Depreciation is the way that a company spreads the depreciable amount of an item of property, plant and equipment over its useful life. The depreciable amount is the asset’s cost (or the latest fair value if the Revaluation Model is being used) less the asset’s residual value. Depreciation should be applied irrespective of whether the Cost Model or Revaluation Model is used.
All types of property, plant and equipment should be depreciated except for land as this (with a few exceptions) has an infinite useful life.
Depreciation of assets with separate components
Some assets have separate components and these can be depreciated separately; effectively we would treat them as separate assets. For example, the cost of a large jet plane can be split between the plane’s structure, its engines and its interior seats and fittings. Each separate component would be replaced or renewed at different times and would therefore be depreciated over a different period.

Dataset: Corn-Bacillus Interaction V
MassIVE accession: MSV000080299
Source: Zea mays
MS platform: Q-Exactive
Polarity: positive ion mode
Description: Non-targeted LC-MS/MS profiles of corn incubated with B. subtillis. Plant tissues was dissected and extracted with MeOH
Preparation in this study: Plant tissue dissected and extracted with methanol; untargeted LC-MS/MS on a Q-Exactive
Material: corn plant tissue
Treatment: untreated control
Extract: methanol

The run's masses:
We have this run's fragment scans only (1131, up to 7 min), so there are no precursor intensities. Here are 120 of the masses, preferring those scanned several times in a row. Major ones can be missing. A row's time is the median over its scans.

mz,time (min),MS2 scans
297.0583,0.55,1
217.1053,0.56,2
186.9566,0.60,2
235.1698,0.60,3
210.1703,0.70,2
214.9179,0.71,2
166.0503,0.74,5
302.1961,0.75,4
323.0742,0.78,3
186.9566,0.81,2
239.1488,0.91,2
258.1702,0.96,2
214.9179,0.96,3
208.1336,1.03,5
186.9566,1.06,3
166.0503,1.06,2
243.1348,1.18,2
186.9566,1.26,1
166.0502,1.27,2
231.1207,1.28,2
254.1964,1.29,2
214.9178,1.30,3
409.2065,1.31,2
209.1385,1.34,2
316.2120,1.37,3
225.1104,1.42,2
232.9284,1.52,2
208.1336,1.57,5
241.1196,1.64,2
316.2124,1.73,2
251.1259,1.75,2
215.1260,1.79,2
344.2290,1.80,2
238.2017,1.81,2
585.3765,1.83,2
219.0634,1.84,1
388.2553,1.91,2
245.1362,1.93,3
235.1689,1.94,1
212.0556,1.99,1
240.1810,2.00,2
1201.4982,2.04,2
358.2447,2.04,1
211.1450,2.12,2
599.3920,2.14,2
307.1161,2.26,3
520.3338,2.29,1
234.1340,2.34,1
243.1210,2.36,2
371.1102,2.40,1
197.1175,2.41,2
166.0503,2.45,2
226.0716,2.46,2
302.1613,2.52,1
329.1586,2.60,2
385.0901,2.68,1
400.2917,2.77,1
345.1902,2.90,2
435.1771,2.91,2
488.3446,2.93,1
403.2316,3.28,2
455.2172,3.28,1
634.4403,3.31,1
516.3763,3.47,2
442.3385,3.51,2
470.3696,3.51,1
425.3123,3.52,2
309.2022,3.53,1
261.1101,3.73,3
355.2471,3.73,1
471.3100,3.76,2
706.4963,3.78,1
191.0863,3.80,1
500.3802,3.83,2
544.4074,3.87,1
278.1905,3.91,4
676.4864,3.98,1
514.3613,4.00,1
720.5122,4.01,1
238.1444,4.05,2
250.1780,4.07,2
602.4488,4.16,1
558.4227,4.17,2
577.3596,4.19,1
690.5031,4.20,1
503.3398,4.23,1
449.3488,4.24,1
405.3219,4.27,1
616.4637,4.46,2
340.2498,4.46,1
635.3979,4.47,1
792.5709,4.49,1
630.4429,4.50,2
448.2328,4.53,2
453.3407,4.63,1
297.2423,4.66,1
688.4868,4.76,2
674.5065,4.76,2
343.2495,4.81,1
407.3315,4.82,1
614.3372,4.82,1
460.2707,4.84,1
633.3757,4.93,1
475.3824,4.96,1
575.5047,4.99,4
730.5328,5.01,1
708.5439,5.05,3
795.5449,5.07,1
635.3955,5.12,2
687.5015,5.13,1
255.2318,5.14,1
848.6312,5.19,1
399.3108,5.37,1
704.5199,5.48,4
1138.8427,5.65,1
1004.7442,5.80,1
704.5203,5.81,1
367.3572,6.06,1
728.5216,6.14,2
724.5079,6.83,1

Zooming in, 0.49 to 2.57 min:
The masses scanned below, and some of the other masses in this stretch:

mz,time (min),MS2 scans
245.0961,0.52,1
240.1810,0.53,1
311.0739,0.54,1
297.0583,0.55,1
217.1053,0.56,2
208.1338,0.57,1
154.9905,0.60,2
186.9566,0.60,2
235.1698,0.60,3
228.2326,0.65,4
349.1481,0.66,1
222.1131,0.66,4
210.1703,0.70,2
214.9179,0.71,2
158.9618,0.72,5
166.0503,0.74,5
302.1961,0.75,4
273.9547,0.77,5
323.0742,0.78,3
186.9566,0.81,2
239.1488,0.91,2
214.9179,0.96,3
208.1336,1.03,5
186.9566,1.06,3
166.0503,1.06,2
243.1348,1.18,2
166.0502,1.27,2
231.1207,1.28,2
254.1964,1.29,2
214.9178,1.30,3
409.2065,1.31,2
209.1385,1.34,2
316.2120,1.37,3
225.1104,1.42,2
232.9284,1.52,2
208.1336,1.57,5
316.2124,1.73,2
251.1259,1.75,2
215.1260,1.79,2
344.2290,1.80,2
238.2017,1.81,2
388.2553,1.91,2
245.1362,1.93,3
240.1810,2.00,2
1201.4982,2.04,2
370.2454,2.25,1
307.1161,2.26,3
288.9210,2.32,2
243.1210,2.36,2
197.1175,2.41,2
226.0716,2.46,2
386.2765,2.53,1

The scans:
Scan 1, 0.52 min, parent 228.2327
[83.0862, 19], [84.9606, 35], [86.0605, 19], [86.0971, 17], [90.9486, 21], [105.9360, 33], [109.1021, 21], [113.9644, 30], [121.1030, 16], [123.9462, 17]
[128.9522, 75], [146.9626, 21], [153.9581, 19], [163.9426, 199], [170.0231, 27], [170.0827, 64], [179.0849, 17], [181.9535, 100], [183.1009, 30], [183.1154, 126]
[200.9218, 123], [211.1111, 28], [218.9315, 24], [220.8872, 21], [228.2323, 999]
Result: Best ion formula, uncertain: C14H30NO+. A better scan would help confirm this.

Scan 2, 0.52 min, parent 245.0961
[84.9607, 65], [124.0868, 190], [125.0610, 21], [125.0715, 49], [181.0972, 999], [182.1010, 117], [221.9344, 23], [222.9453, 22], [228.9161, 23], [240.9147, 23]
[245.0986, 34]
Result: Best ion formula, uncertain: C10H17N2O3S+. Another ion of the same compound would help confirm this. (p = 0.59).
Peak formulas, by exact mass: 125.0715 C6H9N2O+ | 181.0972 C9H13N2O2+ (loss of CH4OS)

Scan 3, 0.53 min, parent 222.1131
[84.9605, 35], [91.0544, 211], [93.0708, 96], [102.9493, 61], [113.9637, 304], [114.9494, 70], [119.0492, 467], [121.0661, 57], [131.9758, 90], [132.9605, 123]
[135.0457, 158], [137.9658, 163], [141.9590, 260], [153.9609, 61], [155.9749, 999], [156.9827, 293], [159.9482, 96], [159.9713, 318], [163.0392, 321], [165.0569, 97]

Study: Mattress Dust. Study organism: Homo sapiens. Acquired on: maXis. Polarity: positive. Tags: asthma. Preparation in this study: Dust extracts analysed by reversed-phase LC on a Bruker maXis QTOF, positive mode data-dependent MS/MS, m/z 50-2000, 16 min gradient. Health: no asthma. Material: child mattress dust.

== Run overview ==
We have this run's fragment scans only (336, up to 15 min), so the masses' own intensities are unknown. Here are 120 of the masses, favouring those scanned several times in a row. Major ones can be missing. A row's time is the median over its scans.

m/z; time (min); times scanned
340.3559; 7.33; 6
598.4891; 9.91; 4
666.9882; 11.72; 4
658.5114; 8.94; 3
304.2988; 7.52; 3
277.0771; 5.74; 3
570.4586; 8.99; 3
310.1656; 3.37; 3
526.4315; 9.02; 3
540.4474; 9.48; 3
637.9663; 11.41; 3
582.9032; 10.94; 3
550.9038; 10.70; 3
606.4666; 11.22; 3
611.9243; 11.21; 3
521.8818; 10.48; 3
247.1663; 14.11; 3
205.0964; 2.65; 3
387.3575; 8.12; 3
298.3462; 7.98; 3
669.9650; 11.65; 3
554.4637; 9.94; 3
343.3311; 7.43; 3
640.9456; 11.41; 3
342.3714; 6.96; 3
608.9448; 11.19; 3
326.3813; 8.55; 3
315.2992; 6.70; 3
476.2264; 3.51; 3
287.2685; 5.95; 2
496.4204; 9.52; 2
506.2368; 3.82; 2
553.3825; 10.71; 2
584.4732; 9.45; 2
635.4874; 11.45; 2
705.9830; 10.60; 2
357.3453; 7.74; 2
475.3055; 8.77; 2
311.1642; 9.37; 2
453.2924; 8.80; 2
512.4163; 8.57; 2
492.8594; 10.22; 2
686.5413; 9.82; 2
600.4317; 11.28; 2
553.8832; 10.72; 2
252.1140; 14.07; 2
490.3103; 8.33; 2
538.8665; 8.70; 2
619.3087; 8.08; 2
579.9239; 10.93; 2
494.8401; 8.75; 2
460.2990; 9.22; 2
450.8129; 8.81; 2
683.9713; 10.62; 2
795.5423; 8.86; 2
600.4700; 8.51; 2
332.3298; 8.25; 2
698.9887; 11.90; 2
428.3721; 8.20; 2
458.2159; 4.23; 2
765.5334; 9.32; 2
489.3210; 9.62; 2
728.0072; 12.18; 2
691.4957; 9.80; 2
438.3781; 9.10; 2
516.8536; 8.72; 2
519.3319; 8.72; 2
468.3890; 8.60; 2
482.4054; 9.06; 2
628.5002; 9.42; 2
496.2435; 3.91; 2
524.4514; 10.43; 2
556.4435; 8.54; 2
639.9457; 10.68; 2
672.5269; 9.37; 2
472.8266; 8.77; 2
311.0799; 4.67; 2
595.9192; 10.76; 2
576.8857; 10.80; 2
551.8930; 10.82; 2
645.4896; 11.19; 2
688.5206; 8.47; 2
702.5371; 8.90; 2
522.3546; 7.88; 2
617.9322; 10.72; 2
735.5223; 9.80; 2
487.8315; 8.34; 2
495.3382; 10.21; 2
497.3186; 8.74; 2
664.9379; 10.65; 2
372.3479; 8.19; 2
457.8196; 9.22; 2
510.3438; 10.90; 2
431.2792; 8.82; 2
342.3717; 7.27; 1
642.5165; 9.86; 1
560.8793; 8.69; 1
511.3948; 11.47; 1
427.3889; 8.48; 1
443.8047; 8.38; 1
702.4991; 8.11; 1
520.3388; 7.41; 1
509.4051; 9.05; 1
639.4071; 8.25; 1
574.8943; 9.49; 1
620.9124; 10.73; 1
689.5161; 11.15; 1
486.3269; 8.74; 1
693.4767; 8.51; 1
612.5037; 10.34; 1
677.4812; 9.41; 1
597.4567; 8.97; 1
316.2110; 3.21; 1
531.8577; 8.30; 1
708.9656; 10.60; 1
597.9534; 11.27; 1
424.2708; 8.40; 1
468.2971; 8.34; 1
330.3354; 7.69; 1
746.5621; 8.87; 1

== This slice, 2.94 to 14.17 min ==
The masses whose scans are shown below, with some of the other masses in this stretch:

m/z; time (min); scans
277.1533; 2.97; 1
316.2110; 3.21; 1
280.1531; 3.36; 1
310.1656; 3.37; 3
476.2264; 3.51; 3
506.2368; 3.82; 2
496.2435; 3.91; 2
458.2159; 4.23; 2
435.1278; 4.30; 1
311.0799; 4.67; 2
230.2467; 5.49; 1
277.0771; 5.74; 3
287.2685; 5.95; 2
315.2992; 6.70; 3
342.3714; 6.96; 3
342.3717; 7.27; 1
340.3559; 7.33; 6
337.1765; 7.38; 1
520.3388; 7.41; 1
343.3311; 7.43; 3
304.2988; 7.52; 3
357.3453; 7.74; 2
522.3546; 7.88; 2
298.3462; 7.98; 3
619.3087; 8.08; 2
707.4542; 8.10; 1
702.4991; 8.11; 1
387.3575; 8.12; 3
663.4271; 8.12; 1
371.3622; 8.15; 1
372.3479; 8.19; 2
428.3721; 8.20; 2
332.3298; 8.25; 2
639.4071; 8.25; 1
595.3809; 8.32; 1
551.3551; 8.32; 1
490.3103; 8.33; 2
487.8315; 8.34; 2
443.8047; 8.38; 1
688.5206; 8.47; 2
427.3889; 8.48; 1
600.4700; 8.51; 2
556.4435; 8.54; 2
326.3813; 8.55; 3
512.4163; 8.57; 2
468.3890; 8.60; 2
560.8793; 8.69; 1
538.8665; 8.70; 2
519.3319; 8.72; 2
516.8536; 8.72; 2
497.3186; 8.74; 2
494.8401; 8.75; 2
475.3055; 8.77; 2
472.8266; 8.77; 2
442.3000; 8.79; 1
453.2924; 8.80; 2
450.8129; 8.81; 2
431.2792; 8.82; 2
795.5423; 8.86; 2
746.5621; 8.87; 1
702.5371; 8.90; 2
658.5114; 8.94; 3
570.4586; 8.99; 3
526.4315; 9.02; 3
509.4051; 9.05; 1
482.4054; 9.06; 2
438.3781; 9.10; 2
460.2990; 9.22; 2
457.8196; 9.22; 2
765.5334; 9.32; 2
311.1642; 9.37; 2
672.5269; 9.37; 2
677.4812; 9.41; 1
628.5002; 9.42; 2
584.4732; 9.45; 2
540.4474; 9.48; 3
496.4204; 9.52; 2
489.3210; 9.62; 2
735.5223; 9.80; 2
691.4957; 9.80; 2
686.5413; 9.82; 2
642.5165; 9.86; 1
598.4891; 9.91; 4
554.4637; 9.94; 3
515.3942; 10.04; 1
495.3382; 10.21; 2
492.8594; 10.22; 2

In order to calculate depreciation we should consider the asset’s useful life and its residual value.
To calculate or identify an asset’s useful life we would take into account a variety of factors:
- The assets expected usage and expected physical wear and tear
- Technical or commercial obsolescence
- Legal or regulatory limits
The useful life of an asset should be reviewed each year in case there has been a significant change. If there has been such a change then current and future depreciation charges should be recalculated to take the change into account.
Like useful life, the residual value of an asset should be reviewed each year and if there has been a significant change the current and future depreciation charges should be recalculated.
If as a result a review, the residual value exceeds the carrying value of the asset, the depreciation charge will be £nil (note that we would not record a negative depreciation charge).
IAS 16 does not stipulate that a particular method of depreciation should be used. It simply states that the method used should be appropriate for the particular asset and best reflect the use of the asset.
The most common methods used to depreciate assets in the UK are the Straight Line Method and the Diminishing Balance Method (also known as the Reducing Balance Method).